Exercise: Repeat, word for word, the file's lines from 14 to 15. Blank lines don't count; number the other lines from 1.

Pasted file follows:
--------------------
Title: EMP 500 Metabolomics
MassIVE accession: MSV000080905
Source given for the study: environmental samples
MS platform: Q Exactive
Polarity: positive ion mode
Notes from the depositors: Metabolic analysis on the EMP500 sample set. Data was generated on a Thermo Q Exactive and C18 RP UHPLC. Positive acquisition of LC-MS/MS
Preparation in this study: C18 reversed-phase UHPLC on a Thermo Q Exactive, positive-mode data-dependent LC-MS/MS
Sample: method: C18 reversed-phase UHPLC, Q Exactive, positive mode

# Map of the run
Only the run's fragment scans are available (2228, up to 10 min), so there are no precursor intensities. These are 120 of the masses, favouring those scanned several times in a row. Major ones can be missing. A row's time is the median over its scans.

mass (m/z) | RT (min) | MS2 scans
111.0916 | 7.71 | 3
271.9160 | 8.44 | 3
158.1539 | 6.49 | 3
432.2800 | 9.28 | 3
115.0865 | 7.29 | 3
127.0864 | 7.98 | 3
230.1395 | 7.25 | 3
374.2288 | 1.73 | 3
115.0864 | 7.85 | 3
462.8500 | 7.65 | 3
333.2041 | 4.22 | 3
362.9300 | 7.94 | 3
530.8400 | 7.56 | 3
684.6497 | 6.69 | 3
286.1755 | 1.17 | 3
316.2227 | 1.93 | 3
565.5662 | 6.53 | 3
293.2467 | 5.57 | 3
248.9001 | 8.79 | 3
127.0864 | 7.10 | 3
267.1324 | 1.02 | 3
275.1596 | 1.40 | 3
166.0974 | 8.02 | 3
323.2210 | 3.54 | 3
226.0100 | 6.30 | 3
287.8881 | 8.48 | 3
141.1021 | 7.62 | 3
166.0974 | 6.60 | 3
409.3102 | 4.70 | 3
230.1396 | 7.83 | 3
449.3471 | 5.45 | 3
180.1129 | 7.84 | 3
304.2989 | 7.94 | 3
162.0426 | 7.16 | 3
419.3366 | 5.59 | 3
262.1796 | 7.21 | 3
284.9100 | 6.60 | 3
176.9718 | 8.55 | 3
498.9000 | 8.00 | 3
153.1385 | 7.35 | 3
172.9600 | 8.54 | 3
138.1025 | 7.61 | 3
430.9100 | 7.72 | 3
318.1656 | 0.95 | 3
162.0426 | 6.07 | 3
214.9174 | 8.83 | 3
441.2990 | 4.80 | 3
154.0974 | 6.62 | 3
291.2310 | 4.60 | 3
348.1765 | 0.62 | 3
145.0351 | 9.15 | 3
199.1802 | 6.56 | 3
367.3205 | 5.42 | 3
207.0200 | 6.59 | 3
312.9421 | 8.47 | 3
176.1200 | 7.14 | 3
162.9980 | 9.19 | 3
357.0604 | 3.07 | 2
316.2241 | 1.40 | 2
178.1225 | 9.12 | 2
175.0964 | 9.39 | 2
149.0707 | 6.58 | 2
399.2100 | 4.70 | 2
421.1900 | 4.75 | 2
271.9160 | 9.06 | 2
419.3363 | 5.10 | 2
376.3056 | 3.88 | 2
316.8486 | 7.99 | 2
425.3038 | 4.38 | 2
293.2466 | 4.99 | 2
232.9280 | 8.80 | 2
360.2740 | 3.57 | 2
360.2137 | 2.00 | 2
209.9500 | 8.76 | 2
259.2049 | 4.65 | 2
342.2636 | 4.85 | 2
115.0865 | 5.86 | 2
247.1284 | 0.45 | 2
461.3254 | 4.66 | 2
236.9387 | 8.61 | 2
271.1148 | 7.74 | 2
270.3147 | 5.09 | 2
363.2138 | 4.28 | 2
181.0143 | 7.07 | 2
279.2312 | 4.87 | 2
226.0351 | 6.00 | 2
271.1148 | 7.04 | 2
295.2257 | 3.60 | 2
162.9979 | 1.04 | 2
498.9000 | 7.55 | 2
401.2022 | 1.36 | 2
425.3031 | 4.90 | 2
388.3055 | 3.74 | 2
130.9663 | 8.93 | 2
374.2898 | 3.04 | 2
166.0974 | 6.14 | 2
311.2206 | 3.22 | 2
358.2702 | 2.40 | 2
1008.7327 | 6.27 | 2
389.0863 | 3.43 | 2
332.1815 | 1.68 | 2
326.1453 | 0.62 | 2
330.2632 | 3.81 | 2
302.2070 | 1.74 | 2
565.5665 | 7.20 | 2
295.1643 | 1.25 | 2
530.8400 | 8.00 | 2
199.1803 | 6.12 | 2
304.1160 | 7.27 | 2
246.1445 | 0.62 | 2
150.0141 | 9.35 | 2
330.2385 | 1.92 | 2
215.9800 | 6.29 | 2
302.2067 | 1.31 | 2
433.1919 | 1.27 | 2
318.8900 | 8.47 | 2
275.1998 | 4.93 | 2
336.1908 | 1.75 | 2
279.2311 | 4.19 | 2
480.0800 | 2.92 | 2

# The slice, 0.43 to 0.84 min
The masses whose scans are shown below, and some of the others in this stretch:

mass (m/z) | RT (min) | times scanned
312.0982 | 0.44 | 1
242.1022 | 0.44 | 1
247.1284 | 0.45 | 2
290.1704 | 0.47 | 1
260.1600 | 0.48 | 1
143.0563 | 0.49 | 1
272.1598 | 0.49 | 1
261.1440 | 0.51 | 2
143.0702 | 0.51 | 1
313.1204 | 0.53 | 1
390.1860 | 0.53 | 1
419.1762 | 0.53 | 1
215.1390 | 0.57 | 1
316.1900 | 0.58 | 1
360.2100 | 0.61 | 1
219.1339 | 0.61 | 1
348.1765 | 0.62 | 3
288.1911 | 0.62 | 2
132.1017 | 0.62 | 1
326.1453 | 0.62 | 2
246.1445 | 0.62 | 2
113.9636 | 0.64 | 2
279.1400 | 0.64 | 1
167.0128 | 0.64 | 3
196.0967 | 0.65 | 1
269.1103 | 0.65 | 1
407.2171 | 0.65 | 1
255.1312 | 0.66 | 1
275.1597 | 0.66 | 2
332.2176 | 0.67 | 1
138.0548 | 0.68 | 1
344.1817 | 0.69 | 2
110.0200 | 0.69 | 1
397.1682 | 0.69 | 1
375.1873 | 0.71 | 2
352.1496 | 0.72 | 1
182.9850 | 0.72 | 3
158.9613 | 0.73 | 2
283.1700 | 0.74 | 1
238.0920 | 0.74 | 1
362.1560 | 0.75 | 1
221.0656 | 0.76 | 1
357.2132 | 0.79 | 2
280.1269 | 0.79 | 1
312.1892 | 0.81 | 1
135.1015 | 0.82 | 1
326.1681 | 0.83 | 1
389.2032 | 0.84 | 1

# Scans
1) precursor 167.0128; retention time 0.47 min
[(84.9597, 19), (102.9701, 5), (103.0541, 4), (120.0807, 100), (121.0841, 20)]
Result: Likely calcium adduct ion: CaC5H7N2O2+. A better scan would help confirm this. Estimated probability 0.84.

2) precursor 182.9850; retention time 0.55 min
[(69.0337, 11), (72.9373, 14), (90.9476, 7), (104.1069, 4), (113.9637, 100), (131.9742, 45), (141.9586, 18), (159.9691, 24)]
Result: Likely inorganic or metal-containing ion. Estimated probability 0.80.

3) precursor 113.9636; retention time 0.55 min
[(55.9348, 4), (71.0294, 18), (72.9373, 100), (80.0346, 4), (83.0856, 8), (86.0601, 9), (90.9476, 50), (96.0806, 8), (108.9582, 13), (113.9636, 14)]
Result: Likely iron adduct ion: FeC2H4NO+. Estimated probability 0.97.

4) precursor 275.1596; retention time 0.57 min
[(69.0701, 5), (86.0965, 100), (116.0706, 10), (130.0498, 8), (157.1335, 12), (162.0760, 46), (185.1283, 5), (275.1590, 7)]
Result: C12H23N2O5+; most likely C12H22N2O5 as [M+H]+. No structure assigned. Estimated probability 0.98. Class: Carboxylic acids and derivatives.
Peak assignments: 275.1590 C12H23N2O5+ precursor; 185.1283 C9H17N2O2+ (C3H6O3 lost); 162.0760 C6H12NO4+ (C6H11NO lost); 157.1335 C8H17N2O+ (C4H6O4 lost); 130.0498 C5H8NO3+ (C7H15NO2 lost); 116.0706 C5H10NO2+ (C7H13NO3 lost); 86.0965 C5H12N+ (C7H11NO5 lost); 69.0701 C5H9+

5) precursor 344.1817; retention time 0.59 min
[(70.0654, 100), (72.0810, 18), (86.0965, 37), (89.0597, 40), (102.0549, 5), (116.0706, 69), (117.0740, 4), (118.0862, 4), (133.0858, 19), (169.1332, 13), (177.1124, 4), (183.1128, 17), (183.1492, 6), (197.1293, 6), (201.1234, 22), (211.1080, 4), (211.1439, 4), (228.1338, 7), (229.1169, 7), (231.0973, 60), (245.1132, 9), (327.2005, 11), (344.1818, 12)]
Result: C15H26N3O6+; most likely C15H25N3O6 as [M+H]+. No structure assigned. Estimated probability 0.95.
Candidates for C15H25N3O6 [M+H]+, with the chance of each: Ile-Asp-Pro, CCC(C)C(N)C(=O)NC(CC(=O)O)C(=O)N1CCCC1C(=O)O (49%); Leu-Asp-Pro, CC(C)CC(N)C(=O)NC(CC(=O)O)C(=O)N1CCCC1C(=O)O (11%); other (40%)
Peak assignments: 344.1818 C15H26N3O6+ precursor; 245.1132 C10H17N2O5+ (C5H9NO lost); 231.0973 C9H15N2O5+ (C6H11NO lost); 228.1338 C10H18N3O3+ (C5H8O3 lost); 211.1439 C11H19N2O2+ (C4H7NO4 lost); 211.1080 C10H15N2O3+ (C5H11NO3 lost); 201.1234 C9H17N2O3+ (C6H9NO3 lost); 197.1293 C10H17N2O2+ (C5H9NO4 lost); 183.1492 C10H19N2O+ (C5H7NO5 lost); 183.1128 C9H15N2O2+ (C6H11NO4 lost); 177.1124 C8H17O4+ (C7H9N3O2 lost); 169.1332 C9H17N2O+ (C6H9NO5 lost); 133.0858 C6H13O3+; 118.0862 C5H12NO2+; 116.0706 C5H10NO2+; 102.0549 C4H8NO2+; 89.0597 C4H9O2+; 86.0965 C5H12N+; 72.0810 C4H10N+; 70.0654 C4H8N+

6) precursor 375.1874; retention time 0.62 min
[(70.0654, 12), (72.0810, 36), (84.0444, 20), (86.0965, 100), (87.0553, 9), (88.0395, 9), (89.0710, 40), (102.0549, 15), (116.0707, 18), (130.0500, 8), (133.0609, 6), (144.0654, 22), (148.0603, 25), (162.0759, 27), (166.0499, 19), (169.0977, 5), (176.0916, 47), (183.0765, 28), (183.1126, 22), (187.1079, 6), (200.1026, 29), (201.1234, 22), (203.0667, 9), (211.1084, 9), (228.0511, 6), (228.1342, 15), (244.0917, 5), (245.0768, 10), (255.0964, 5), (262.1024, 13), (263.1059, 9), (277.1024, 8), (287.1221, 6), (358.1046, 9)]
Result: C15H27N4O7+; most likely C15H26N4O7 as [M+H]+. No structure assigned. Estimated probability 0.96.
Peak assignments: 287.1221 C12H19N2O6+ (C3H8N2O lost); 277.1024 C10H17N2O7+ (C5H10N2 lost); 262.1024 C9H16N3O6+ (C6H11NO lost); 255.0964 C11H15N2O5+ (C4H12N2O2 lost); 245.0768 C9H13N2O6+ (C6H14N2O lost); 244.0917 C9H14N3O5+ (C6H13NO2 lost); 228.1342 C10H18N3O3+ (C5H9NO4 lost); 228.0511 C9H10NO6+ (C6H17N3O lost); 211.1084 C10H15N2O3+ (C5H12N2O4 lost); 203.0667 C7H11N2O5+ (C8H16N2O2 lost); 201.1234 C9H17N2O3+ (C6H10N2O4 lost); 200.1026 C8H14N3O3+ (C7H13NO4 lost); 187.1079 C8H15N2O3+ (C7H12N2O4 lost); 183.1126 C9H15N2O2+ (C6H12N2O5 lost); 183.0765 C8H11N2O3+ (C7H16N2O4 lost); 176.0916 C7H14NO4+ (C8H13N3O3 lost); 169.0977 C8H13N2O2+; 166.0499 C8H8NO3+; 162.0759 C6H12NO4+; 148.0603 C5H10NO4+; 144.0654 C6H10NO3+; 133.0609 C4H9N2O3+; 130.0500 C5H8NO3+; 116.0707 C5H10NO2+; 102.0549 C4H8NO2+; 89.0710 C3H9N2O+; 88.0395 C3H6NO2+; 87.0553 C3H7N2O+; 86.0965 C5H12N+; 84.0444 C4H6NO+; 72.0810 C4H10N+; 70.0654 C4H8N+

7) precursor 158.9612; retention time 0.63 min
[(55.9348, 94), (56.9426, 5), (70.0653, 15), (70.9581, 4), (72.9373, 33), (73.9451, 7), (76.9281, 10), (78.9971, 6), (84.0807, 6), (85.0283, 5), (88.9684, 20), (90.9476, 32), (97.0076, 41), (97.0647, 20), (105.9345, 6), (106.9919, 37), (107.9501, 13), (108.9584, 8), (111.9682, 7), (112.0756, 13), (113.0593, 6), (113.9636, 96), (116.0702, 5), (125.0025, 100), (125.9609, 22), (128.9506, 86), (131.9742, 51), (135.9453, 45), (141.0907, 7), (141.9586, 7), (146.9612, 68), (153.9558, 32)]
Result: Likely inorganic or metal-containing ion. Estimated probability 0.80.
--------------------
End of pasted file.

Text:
158.1539 | 6.49 | 3
432.2800 | 9.28 | 3